Review by Maya Batshoun, Notre Dame Academy Cappies Critic Team
"My Fair Lady" is a show that is bursting at the seams with lovable characters, quotable moments, and songs that will stay in your head for days to come. While some may see this mid-century, classical piece as a daunting task, the students at Loveland High School gave a performance that proves why, decades later, this show is still widely loved and enjoyed.
This 1956 Lerner and Loewe's classic follows the story of the young London flower girl, Eliza Doolittle (Anna Colletto), who is taken in by linguist Professor Henry Higgins (Aiden Hubbard) in order to correct her thick cockney accent. Mr. Higgins takes on her case in order to prove to his associate, Colonel Pickering (William Gibbs-Heard), that he can pass her off as a duchess in the matter of a few months. Through a lively journey of music and captivating characters, Eliza transforms from an ordinary flower girl to a strong-willed, eloquent woman. In a story of growth, the characters develop complex relationships and learn what it means to be true to themselves.
Loveland High School's production of "My Fair Lady" brought a fresh perspective to the timeless piece. Their use of projections (by Amy Laufersweiler and Ava Swearingen) in order to create the streets of London offered a visually appealing backdrop to the story. The talented ensemble enhanced the energy of the production, from precise execution of the choreography, to creating active scenes on stage.
Anna Colletto's portrayal of Eliza Doolittle was impressive. She properly conveyed the cockney accent and the character's development of speech patterns. Anna also gave a vocal performance that captivated the audience. The energy she brought to the character complimented her costar Aiden Hubbard's performance of Henry Higgins. Aiden utilized the stage in a way that added to superiority that Higgins feels throughout the show.
One of the brightest features of this production may have been Aidan McCarcken's performance as Alfred Doolittle. The comedic character was brought to life by a light-hearted execution that had the audience laughing from start to finish.
The production was up to par in its technical aspects as well. The "My Fair Lady" Orchestra gave a performance that was nearly professional. Lighting (by Kathryn Taylor, Nick Peebles, Sarah Scheper, and Matthew Rychlik) and sound (by Adam Zdorjewski, Evan Bell, Joshua Byrant, and Jessica Ferrell) cues were perfectly timed, and scene transitions happened quickly and effectively.
Loveland High School's production of "My Fair Lady" offers a high quality, fresh take on a charming classic musical.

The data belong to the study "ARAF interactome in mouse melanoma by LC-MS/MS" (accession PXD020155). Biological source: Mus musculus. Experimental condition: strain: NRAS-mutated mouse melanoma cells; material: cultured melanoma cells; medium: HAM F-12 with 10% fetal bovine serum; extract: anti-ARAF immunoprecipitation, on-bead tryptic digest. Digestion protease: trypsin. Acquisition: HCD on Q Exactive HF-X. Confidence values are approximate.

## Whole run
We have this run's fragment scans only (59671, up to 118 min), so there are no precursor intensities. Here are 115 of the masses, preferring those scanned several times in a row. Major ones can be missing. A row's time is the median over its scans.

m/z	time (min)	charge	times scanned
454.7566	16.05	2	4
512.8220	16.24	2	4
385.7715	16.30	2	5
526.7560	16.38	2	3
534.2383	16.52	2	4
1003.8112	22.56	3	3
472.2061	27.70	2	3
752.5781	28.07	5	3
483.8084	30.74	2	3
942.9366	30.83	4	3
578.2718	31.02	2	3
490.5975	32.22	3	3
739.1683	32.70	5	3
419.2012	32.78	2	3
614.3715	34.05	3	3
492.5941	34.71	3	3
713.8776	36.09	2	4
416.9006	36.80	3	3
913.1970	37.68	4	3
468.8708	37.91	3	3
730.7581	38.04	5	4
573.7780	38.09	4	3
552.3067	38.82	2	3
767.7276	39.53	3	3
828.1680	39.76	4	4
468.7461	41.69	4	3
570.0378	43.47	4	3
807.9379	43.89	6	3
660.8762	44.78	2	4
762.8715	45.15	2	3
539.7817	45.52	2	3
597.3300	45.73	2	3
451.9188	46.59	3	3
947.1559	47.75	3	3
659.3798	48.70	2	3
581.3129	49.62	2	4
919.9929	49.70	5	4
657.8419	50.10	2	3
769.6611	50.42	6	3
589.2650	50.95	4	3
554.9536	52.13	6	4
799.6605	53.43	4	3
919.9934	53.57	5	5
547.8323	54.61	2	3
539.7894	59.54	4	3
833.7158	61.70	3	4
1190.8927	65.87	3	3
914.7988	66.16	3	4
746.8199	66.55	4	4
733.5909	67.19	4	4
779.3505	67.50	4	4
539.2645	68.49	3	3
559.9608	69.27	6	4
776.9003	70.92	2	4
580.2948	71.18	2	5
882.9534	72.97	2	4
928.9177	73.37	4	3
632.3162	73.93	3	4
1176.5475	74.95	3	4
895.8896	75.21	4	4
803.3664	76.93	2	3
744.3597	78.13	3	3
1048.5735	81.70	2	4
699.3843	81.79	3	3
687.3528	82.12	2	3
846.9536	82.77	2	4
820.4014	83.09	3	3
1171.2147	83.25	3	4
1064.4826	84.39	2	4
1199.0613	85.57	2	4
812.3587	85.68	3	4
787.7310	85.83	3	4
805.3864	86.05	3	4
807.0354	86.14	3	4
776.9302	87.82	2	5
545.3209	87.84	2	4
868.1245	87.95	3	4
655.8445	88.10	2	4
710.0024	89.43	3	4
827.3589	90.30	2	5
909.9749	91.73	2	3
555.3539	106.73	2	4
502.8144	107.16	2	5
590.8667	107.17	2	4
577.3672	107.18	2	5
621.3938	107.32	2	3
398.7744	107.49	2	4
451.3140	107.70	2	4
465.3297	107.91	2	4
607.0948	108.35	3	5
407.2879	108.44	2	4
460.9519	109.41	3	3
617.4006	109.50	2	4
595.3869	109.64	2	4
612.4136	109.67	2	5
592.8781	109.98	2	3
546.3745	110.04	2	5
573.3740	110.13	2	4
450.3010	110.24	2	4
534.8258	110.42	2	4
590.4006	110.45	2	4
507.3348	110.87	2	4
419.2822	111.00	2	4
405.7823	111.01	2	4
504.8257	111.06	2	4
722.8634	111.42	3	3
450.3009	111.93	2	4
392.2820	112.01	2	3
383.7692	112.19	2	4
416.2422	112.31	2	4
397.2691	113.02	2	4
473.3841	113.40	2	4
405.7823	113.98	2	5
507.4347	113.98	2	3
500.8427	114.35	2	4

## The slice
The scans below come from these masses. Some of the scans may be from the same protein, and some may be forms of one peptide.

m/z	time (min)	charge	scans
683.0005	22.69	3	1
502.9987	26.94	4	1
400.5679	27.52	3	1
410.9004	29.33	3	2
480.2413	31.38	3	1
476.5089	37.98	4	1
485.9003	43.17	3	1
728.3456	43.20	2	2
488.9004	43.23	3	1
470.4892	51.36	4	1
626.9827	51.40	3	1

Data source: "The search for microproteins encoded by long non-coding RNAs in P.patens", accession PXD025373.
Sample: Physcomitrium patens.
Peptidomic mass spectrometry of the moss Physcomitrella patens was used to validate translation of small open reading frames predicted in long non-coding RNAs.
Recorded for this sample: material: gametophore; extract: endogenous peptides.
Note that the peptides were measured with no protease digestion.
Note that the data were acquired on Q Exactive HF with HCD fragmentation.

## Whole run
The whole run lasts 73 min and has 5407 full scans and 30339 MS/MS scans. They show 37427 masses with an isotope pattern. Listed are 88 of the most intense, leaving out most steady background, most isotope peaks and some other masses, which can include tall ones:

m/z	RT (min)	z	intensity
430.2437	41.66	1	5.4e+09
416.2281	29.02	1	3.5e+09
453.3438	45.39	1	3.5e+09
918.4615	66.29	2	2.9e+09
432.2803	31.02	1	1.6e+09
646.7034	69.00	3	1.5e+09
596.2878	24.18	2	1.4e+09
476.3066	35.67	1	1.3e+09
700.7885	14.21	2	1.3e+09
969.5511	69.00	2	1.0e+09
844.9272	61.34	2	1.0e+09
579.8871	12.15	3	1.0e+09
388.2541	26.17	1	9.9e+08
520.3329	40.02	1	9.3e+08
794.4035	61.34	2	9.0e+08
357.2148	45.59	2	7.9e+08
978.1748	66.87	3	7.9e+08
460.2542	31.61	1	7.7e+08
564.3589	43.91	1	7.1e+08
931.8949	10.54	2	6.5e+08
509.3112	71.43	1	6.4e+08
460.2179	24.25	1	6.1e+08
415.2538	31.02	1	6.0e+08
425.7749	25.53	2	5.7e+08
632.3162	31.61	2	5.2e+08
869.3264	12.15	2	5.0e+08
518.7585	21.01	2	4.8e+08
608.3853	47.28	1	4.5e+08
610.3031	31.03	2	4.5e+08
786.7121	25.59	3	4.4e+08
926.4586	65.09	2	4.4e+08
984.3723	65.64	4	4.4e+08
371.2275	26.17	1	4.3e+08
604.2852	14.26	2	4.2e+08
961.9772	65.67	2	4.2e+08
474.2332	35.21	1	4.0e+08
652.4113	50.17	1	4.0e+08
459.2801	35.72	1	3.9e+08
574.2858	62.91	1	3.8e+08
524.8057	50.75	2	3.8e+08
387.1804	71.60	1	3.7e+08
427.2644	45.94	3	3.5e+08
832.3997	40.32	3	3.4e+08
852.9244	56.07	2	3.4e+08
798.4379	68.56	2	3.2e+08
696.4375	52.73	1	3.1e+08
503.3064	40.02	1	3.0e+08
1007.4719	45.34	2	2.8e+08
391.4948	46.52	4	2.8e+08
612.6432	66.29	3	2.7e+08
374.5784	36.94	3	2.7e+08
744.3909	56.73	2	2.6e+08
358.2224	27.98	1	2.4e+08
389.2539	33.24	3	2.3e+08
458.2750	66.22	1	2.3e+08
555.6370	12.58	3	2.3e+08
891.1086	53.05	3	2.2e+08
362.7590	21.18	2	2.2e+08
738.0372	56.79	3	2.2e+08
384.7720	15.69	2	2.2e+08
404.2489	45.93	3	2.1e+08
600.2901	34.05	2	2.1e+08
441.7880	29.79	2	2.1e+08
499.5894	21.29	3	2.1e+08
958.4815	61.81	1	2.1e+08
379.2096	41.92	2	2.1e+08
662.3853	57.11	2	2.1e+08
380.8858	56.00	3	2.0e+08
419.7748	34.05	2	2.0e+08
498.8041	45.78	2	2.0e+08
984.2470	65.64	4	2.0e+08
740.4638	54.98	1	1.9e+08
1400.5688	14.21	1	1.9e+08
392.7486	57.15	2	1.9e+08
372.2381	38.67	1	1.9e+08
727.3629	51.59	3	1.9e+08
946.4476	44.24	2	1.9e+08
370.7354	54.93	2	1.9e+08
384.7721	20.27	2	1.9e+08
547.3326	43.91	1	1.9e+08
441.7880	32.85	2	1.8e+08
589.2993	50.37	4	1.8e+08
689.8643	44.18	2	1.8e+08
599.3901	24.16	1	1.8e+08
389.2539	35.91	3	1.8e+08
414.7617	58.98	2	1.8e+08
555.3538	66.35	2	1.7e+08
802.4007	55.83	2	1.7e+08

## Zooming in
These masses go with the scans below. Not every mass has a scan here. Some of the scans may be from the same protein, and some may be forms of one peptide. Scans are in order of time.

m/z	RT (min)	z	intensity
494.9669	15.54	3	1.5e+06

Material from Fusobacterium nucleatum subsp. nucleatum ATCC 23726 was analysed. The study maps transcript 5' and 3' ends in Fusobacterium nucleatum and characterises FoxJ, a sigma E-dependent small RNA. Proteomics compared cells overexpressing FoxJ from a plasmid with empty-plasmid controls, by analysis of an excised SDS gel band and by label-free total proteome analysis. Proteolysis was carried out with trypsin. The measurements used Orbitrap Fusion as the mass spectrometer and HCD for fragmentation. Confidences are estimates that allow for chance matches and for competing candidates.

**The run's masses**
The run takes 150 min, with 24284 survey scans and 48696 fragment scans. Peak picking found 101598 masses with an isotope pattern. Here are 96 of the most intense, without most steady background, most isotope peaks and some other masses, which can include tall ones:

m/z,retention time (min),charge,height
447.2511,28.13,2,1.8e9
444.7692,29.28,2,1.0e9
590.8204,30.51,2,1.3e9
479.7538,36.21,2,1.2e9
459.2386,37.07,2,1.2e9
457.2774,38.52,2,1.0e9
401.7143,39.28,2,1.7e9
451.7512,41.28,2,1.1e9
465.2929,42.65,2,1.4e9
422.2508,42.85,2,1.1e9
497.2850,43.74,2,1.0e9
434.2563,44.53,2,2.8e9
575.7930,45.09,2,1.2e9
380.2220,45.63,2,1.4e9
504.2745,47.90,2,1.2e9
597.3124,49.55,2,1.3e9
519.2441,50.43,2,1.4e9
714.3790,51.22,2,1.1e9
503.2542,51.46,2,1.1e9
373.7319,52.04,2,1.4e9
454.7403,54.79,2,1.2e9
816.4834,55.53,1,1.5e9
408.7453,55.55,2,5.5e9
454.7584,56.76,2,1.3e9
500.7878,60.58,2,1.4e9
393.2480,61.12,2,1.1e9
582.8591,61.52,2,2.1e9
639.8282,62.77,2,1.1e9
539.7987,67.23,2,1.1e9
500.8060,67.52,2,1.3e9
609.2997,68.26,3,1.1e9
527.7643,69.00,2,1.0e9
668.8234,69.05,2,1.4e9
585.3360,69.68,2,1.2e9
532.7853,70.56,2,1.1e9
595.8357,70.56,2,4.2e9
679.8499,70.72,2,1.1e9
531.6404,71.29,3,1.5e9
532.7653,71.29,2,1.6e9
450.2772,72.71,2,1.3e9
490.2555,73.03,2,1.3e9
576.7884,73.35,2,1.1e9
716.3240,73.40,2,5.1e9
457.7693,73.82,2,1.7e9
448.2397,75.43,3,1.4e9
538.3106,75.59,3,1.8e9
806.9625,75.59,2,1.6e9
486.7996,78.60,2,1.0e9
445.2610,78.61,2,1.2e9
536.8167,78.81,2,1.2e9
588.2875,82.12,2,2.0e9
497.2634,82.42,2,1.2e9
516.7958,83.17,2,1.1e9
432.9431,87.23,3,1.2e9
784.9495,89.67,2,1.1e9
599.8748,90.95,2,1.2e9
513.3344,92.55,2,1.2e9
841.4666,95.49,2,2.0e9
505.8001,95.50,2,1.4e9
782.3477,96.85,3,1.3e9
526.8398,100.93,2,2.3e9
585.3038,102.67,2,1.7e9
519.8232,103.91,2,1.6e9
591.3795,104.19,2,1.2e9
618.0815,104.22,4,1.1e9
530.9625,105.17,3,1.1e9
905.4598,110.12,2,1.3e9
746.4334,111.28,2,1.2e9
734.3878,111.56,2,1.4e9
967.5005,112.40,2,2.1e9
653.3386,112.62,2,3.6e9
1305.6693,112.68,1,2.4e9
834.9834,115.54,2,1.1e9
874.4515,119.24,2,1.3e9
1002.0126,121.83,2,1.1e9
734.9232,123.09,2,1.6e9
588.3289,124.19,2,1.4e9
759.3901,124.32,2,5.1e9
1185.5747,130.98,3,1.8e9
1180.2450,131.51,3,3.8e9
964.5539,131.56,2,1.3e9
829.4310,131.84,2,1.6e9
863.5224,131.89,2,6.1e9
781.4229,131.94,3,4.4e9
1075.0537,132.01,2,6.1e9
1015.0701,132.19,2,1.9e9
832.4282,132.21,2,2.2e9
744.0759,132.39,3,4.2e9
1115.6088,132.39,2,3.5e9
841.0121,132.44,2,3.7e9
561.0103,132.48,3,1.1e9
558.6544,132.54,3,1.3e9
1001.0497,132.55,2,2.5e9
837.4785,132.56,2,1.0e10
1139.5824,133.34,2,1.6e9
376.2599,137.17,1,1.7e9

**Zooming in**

Review by Josie Palmarini, School for Creative & Performing Cappies Critic Team
Grab lots of chocolates for you to eat, and get ready to dance all night, because Loveland Highschool's production of Lerner and Loewe's Pygmalion-inspired "My Fair Lady" is the most charming and lively spectacle of season!
"My Fair Lady" begins like many tales before it: With a bet. Phonetics professor Henry Higgins, overly confident in his abilities and jaded by years of being alone, is dared by the wealthy Colonel Pickering to transform Eliza Doolittle, a Cockney, lower-class flower girl, into a "lady" who can pass for a member of high society.
Aiden Hubbard gave an earnest and remarkable performance as the complicated and pompous phonetics professor, Henry Higgins, and he was able to show a wide range of emotions from exasperated and perturbed to conflicted and illustrious. Anna Colletto provided us with a provocative and delightful portrayal of the central character, Eliza Doolittle. Colletto really astonished when she sang the classic song, "I Could Have Danced All Night," during which she enchanted us with her exquisite voice and powerful emotional performance. The onstage chemistry between Aiden Hubbard and Anna Colletto was extremely profound and impassioned, especially during one of the final numbers, "Without You."
William Gibbs-Heard and Claire Yoder were both exemplary as the supporting characters, Colonel Pickering and Mrs.Pearce. Gibbs-Heard's Pickering and Yoder's Pearce both provided perfect foils to Hubbard's Higgins,y and they all played off each other impeccably during the song "You Did It." Aiden McCracken was outstanding and hilarious as the comical role of Eliza's dead-beat father, Alfred P. Doolittle. McCracken's comedic timing was on-point in every scene he was in, and he really delivered on the laughs during both of his break-out numbers, "With a Little Bit of Luck" and "Get Me to the Church on Time."
The set for Loveland Highschool's production of "My Fair Lady" was brilliantly executed with their use of background projections to show location changes, done by Amy Laufersweiler and Ava Swearingen. "My Fair Lady" moves from place to place exceedingly quickly, and Loveland's stage crew handled that pressure incredibly well, with every scene transition slick and instantaneous. The costumes, especially Eliza's, were enchanting and really helped whisk the viewer back to 1910 England.
Loveland High School's production of "My Fair Lady" provided us with all of the grace, merriment, and magic that one could ask for, while still communicating an important story about classism and respect. In addition, reminded everyone that it doesn't matter where you come from or what you sound like, as strength, intelligence, and kindness resides in all of us.